By Albert Samaha
By Steve Weinstein
By Devon Maloney
By Tessa Stuart
By Alison Flowers
By Albert Samaha
By Jesse Jarnow
By Eric Tsetsi
Standing in the middle of Giants Stadium in the moments before the opening match of the 1999 Women's World Cup, U.S. forward Tiffeny Milbrett had no solid plans to go beyond pregame pleasantries when team captain Carla Overbeck introduced her to FIFA president Sepp Blatter. But before Overbeck could utter "and this is . . . " Milbrett waved her arms over her head in a circling motion, instructing the grand pooh-bah of international soccer to take a look around.
"See how popular women's football is," she said, as if to quell any lingering doubts that female sports can be a big-league draw. Prior to her statement, Milbrett said she didn't think the Blatt-man had intended to kiss her he wasn't smooching freely on the receiving line but after that, he did. And laughed.
Said Milbrett: "I thought, 'Great. Now I have the smell of his cologne on me. Just what I wanted.' "
If Milbrett caught Blatter off guard, it was the only real surprise of the day.
The U.S. was expected to win: It did. Mia Hamm was expected to score: She did. It couldn't have been scripted better, the most noticeable face scoring the first goal in the opening match in front of 78,972, the largest crowd ever to watch a women's sporting event.
Milbrett said her point was, "See? It's not just a good ol' boys club anymore. It's a good ol' soccer club." And that point was driven home with a sledgehammer by the WWC organizing committee, headed up by Marla Messing. From grassroots recruitment at youth soccer tourneys to slick Nike ads, Messing and company convinced hundreds of thousands that the Women's World Cup was the place to be, the event to see. Chuckles from over a year ago when Messing announced that she intended to forgo the sissy stadium route and sell out the big ones were silenced not only by the screams of thousands of 12-year-old girls in face paint, but by frat boys and Brazilian samba drummers and Sam's Army and so on. The same kids who contorted themselves and their camera-toting parents to get a look at 'N Sync during the opening ceremonies were also on their tiptoes, trying to get a peek at Pelé as he walked down the aisle a few sections over to take his seat.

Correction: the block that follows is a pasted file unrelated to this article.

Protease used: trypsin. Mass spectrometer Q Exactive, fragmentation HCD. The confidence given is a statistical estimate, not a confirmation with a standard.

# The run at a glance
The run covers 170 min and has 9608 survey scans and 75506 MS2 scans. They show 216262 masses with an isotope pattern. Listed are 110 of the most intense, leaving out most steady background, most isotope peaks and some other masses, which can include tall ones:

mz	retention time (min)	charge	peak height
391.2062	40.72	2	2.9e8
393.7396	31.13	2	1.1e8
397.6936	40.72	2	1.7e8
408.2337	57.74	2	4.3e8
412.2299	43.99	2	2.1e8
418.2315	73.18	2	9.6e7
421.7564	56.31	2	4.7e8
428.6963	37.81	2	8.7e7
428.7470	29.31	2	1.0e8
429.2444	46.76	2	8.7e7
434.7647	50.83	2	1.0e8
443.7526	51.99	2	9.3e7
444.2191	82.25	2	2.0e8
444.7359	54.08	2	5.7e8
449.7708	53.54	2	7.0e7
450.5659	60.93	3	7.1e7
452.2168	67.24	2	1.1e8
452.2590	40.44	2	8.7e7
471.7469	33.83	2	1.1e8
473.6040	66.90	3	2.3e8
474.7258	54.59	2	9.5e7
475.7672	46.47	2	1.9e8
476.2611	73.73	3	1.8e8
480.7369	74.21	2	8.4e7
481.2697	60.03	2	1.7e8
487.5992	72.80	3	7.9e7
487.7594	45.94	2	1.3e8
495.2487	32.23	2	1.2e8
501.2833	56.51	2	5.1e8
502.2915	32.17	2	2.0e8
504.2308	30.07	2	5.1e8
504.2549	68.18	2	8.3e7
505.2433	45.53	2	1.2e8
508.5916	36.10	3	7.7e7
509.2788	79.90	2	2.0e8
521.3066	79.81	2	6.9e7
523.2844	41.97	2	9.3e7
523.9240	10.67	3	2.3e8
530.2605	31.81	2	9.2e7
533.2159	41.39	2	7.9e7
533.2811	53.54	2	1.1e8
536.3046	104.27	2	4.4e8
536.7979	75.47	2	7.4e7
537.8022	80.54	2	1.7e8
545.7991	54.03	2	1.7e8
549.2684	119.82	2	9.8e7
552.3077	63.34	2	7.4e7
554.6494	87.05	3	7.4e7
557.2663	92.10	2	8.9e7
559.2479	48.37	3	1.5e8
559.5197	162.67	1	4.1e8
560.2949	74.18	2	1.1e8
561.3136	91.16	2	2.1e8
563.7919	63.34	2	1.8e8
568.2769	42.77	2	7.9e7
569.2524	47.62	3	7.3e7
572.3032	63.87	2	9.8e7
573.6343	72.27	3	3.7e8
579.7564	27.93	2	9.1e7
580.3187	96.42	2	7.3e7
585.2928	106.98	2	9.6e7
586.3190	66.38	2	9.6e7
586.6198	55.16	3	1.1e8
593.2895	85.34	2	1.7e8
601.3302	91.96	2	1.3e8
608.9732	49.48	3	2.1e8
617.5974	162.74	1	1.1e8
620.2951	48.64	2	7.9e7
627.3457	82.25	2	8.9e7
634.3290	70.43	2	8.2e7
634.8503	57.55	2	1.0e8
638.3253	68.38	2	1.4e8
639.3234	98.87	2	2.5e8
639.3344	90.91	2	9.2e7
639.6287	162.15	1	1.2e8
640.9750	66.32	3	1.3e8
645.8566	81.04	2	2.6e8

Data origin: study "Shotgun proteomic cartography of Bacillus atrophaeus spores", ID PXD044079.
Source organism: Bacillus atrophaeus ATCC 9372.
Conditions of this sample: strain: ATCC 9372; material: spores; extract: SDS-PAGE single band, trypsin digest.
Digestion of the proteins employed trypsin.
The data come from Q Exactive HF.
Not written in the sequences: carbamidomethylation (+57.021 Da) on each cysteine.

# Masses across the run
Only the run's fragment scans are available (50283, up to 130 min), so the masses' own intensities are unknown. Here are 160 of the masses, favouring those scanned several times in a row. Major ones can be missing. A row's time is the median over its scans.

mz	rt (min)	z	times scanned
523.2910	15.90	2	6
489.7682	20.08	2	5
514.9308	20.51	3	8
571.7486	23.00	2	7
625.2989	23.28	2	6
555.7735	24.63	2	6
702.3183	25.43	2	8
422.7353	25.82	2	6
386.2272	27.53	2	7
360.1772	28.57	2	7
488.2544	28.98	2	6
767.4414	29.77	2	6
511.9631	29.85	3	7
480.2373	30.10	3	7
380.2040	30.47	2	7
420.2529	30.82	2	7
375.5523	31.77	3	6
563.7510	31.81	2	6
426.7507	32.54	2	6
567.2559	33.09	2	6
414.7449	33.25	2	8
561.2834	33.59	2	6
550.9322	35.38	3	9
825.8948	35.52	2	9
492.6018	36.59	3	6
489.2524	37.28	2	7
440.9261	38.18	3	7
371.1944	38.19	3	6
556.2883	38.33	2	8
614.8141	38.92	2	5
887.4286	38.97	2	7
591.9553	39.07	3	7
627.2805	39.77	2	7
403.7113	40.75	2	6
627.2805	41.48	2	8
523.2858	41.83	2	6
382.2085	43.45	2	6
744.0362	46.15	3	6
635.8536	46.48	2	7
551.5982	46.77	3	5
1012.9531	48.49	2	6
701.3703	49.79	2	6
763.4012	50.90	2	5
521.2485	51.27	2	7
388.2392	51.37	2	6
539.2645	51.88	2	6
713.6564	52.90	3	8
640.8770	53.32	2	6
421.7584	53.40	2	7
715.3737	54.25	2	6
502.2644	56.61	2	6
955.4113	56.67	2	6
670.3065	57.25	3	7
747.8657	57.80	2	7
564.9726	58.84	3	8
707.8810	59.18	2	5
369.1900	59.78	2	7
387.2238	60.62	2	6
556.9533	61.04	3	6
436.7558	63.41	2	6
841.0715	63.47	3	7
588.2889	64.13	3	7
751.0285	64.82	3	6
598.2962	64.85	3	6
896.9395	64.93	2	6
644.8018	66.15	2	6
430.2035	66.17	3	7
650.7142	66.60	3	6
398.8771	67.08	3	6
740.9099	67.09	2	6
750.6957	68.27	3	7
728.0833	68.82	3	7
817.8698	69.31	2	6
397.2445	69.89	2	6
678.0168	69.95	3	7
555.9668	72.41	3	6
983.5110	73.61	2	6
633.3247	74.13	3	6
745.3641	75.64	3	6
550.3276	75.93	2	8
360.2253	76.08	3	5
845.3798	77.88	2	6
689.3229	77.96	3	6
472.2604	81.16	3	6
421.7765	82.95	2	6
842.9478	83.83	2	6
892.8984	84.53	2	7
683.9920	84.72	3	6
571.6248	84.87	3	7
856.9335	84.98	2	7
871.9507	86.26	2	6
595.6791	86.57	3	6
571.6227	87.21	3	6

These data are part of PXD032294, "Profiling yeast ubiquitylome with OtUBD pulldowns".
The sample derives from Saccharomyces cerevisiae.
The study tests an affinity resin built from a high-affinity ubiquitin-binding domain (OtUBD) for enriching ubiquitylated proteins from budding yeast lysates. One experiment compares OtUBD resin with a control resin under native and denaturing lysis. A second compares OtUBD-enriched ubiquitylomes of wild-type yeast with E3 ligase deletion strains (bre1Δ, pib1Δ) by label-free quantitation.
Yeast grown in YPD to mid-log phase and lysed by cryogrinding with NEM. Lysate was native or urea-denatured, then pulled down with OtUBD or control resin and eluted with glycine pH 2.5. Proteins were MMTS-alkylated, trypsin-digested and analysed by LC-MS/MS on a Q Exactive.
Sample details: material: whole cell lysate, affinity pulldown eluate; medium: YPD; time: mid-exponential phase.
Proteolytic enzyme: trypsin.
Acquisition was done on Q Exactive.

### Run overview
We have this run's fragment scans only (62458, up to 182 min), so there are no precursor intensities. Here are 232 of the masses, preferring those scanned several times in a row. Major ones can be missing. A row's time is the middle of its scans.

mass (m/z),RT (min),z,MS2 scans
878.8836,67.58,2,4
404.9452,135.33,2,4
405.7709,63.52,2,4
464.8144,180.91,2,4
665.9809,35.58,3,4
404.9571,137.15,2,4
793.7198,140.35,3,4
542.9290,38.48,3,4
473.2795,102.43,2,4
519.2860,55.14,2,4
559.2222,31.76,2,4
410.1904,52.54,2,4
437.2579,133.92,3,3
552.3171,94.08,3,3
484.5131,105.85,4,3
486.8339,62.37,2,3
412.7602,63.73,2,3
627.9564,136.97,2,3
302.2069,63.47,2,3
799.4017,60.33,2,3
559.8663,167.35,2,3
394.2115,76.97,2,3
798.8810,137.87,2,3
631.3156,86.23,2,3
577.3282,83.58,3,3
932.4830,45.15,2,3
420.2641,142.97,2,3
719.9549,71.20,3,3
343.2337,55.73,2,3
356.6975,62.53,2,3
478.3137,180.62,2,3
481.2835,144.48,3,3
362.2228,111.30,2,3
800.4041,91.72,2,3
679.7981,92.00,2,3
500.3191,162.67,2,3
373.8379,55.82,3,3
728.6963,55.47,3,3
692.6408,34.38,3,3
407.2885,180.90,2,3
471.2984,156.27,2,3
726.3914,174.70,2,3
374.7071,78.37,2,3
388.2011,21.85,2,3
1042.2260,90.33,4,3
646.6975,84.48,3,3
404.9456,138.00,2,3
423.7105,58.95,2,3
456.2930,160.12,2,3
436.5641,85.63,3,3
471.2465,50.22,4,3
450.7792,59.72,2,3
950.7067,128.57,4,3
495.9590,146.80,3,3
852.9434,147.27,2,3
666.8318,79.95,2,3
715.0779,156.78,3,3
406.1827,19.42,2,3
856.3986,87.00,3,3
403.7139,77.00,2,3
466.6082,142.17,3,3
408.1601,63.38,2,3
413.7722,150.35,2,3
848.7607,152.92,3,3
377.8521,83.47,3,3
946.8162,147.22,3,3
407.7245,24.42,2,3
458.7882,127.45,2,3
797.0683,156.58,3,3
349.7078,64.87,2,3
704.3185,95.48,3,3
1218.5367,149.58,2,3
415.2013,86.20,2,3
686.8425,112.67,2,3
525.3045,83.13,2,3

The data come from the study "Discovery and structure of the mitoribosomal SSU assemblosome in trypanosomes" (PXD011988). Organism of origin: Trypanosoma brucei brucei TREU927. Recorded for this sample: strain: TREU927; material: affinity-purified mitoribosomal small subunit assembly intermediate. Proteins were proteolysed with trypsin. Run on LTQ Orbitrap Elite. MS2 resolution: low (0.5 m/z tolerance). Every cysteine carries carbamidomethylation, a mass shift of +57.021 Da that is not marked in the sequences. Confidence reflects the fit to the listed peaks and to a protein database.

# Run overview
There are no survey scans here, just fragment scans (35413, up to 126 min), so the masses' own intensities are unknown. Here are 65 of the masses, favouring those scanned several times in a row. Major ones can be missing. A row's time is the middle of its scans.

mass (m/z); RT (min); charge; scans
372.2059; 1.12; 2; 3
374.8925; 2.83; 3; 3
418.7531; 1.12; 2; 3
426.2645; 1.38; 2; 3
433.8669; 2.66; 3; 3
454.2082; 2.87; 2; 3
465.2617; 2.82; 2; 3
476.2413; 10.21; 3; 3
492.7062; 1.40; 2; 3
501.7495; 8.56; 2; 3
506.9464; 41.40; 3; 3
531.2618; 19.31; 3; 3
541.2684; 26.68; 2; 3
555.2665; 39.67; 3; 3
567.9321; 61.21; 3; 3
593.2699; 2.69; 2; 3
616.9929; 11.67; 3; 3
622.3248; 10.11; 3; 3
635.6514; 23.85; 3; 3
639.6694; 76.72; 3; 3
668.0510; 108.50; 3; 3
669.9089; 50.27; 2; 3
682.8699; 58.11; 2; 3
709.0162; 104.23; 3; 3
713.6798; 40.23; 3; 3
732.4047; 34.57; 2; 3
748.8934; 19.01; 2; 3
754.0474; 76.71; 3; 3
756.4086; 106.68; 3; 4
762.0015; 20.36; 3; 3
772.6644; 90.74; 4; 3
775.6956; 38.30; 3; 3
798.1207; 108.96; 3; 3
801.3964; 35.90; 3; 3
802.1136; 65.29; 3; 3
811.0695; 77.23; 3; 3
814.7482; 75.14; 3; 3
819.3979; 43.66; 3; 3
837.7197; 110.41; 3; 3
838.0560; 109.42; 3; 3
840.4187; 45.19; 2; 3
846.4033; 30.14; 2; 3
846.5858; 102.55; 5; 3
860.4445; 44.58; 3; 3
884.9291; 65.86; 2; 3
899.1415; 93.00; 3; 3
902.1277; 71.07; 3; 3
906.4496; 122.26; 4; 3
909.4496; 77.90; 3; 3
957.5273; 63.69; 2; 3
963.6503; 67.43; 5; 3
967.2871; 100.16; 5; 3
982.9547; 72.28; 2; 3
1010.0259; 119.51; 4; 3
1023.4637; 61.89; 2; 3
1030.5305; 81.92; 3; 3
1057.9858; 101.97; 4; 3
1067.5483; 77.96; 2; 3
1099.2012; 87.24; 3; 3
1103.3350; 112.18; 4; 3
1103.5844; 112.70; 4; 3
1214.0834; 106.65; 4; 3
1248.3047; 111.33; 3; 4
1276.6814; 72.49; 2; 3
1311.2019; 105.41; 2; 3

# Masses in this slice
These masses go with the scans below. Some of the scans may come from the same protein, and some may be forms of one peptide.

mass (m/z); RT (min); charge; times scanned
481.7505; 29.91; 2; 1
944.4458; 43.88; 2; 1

The game had its moments all three U.S. goals were beauties and, oddly enough, lefties. Hamm's work of athletic art plastered the back of the net in the 17th minute. The phenom forward who was a threat every time she touched the ball said, "Are you kiddin' me? I never score goals like that!" And in reference to her own goal, midfielder Julie Foudy was more characteristically, well, Foudy-esque, and laughed, "My left foot is a peg. I usually only use it for balance." After scoring, she did just that with arms outspread, in a goal celebration homage to Austin Powers. The highly capped and underappreciated Kristine Lilly put away goal number three in what was an otherwise lopsided match, despite some threatening runs by Denmark's Lene Jensen Revsbeck.
But what the game lacked in competitive balance and intrigue it made up for in atmosphere, ticket sales, and history.
And just as Milbrett was left with the lingering scent of Blatter's cologne, so were those on hand at Giants Stadium or watching across the world left with their own olfactory feast.
The sweet smell of success.